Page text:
Maybe the line outside Philz is a time machine and that sine wave street is your life. Maybe it’s just finally your turn. To happiness and peace. You enter the coffee shop as I turn back and put my pen to paper and write about you.

18 thoughts on “Inside a Writer’s Mind

  1. innatejames

    I really liked your opening image and the wrap-around at the end, Hema. I think the first sentence would be stronger if that second analogy were elsewhere. I hit the serpent scale and thought “but it was just a sine wave and I liked it being a sine wave.” I think your premise for this story is a winner. I wanted more action though. And I wanted to be shown (not told) how her life is the sine wave. Are the buildings or street vendors or street names certain times in her life? 🙂

    Reply
    1. mixedbag Post author

      Nate, I was hoping you would comment with some pointers before the Super Challenge! So glad you did 🙂 Thank you! I understand that the sine wave and the serpent analogies in the same paragraph were a lot to take in. I’ll have to think about where else I can fit the serpent in. The buildings and the coffee shop mean nothing really, but the writer’s mind connects three strangers as one person and imagines the progress of the line outside the shop to be his muse’s progress in life.

      Reply
      1. innatejames

        I meant my questions at the end of my comment to be suggestions on how to show the significance of the sine wave. I understood that we were seeing the character at three different points in her life. It’s a clever premise.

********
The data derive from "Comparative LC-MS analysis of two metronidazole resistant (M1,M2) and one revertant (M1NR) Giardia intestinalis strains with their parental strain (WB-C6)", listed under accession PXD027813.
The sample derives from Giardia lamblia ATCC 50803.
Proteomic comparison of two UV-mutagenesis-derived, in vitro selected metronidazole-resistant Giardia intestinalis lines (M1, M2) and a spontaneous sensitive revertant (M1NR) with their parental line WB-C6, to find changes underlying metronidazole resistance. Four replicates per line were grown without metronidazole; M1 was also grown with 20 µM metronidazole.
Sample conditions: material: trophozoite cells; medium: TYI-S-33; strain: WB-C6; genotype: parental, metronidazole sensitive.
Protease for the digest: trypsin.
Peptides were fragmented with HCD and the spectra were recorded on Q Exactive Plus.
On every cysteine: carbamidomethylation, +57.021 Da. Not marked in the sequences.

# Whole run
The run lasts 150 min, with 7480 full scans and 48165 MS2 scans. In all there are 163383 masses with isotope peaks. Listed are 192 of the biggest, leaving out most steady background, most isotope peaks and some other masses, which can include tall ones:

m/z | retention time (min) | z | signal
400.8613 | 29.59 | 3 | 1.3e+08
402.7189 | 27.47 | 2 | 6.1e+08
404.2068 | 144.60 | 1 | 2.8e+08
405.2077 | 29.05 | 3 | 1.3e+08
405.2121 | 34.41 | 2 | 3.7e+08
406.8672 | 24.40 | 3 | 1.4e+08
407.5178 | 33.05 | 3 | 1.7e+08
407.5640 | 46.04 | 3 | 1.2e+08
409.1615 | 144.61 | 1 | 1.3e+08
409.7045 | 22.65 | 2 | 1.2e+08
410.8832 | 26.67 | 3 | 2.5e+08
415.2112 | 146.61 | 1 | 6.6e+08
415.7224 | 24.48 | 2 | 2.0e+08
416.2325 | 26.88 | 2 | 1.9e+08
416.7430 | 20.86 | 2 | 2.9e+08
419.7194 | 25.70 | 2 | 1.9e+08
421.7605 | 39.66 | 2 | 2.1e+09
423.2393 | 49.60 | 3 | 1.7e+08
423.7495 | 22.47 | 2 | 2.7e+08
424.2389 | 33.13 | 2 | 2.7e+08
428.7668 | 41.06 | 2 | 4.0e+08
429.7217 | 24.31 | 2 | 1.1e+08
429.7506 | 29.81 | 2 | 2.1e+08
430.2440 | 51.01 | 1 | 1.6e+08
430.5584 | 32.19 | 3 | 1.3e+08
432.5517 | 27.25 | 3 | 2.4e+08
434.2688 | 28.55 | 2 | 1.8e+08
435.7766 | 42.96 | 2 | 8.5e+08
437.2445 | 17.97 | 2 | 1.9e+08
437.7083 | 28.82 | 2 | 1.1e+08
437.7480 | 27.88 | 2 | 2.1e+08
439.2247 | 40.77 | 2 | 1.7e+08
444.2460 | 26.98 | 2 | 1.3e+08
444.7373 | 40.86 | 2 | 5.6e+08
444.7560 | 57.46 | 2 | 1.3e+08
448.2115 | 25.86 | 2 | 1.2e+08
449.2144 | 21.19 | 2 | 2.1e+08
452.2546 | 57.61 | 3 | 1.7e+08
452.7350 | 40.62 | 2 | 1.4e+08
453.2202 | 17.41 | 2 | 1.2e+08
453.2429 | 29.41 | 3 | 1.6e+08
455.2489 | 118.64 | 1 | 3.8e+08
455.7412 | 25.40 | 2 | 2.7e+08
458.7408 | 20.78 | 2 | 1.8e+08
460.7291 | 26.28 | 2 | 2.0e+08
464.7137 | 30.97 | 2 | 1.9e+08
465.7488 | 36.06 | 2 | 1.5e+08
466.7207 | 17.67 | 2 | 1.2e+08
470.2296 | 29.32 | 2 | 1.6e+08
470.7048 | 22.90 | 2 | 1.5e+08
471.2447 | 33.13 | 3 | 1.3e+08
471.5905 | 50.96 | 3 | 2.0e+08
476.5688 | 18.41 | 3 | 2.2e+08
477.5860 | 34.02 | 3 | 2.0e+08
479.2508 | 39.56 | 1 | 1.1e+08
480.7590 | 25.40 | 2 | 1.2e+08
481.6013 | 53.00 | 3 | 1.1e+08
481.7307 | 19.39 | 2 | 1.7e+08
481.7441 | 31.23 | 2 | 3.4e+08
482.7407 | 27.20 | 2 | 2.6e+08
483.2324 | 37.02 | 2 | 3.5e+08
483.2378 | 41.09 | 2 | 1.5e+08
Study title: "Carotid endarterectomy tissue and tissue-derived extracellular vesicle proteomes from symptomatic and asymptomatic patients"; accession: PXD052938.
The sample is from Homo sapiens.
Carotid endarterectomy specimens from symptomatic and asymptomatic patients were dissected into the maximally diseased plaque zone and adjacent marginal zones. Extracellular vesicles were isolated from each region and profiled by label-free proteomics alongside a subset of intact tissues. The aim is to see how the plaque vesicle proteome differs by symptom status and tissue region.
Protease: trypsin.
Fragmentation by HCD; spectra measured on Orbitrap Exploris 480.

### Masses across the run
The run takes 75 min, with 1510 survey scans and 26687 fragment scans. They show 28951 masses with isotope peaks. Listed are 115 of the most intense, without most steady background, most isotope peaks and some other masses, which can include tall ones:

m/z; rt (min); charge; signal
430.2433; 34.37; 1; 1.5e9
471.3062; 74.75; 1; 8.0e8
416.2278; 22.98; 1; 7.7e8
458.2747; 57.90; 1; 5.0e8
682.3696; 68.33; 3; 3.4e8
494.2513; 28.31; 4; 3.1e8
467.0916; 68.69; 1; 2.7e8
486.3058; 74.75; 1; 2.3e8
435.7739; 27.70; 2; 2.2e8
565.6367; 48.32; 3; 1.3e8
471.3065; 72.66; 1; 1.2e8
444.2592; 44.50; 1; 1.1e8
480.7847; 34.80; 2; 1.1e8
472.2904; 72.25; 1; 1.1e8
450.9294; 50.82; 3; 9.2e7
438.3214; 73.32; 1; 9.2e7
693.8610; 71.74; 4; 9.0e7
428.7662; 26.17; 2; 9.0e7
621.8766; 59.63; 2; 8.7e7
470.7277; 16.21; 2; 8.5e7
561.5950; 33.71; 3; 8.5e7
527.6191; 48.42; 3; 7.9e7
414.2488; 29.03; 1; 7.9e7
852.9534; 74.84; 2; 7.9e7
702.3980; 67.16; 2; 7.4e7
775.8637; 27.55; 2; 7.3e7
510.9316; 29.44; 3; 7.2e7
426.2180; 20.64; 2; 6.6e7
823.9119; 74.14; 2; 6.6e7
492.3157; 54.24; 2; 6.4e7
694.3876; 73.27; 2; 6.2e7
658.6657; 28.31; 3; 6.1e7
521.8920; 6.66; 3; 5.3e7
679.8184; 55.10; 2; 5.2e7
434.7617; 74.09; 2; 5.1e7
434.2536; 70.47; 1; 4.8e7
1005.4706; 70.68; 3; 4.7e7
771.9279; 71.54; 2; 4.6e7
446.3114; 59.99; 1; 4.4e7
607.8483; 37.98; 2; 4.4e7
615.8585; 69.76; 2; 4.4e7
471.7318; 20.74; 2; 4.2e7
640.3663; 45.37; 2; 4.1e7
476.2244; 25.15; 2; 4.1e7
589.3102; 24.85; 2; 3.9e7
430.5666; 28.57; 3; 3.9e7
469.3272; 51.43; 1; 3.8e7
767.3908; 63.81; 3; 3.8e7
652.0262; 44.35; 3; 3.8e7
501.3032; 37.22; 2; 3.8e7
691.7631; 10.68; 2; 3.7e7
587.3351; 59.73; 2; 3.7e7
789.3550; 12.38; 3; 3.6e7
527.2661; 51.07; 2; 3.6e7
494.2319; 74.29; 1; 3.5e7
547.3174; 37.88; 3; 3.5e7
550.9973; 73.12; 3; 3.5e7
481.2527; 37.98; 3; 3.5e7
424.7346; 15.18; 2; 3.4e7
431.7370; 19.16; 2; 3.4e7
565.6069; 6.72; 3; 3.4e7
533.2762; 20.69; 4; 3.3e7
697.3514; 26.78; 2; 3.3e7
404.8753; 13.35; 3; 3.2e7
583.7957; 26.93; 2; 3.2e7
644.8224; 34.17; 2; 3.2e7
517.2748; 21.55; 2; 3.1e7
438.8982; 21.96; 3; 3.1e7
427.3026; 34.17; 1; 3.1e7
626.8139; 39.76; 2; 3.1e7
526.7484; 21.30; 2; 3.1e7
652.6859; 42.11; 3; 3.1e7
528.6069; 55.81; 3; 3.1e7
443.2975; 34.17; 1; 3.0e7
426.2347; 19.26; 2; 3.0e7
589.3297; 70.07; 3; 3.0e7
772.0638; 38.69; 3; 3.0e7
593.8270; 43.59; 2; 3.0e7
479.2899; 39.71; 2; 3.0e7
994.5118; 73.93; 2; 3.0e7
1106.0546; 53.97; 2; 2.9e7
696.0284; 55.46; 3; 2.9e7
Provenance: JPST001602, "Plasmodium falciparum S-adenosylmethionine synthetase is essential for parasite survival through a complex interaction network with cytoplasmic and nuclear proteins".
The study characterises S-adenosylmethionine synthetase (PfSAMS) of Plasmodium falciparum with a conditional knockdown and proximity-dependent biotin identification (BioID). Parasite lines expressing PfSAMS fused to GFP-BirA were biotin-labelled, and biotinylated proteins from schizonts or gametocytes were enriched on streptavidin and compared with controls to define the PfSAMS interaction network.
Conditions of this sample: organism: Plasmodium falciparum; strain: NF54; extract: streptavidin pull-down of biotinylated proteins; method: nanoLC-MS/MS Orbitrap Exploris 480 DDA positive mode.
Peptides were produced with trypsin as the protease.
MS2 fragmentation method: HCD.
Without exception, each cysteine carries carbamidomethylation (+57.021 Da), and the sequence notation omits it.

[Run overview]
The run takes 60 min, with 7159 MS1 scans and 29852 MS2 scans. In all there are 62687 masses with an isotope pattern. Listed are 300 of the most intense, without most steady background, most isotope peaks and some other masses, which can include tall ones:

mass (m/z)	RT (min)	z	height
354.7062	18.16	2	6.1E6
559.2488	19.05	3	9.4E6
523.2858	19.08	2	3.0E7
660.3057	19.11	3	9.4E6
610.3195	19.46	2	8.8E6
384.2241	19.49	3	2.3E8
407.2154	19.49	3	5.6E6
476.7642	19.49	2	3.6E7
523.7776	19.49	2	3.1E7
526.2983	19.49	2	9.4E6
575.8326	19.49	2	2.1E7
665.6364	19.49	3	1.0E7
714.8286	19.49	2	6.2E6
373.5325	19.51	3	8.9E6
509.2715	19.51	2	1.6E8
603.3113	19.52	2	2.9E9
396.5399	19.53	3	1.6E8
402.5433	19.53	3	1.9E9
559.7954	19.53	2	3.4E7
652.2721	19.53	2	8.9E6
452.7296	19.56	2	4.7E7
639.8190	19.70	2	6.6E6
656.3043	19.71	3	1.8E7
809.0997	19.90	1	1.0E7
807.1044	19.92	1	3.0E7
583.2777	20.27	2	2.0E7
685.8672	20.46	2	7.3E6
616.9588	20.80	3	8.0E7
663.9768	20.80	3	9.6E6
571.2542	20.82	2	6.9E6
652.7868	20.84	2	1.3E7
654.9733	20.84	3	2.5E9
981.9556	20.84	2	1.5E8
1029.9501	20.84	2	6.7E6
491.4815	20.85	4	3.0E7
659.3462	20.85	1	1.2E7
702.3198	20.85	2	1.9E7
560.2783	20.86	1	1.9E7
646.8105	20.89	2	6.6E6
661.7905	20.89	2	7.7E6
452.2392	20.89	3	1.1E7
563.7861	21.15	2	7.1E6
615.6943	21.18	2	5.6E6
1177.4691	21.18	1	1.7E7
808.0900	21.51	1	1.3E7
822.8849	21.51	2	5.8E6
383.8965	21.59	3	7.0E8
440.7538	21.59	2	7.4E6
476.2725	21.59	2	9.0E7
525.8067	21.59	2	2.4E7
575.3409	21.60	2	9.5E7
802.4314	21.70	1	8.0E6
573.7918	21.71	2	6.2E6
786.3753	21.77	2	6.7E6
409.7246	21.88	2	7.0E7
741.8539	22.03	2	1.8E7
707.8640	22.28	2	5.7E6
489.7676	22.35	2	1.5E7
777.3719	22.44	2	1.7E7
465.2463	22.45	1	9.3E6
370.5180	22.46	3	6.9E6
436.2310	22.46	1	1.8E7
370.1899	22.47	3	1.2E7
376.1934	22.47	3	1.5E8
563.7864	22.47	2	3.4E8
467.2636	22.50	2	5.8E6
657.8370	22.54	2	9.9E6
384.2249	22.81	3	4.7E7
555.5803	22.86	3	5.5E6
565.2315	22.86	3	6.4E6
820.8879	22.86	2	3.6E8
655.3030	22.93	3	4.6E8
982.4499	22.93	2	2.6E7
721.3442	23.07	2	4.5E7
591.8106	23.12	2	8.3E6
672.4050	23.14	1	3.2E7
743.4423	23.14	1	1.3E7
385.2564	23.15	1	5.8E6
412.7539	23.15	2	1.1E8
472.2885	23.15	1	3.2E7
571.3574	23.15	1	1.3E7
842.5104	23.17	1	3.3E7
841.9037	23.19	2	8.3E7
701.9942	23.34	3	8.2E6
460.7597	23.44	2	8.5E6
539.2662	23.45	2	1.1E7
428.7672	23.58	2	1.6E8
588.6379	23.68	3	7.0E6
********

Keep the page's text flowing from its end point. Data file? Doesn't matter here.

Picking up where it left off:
Reply
  2. oldendaysk

    My favorite thing is that you have perfectly captured the meanderings of a writers mind. We sit back and observe, making up stories about places, people, and objects. As far as structure, I do like how you tie things together, with aging and time references.

    Reply
  3. ellenbehm

    I love the theme of looking at strangers and imagining their story, and in particular this connecting of the strangers into one person in a kind of time travel in the mind.

    Reply
  4. rubybastille

    I love that sine wave analogy in the first line and the descriptions of the women. Also the callback to joining the circus – it helped tie together that writerly tendency to make assumptions about people and fill in their histories. The line with the time machine felt a little too tidy – the last paragraph could be only that final sentence and it would still wrap up the story well.

    Reply
    1. mixedbag Post author

      I’ve been wanting to write about the crooked streets of San Francisco for so long. This week’s prompt gave me that opportunity! I see what you mean about the last paragraph. Thanks so much for that tip, Laura 🙂

      Reply
  5. Danielle

    I wrote a comment on this previously, but for some reason it didn’t stick. User error? Anyway, you never disappoint with setting up the scene. I was your writer in this. Good job!

    Reply
  6. saket kalikar

    Very imaginative of you to treat a queue as a timeline and weave a story around it.

    Not just this piece, but a couple of conversations you had with a reader / fellow writer tells me of the sincerity and passion you are putting in, to achieve excellence and perfection in your writing.As a reader, I must say you are not far away from it.

    Reply

Leave a Reply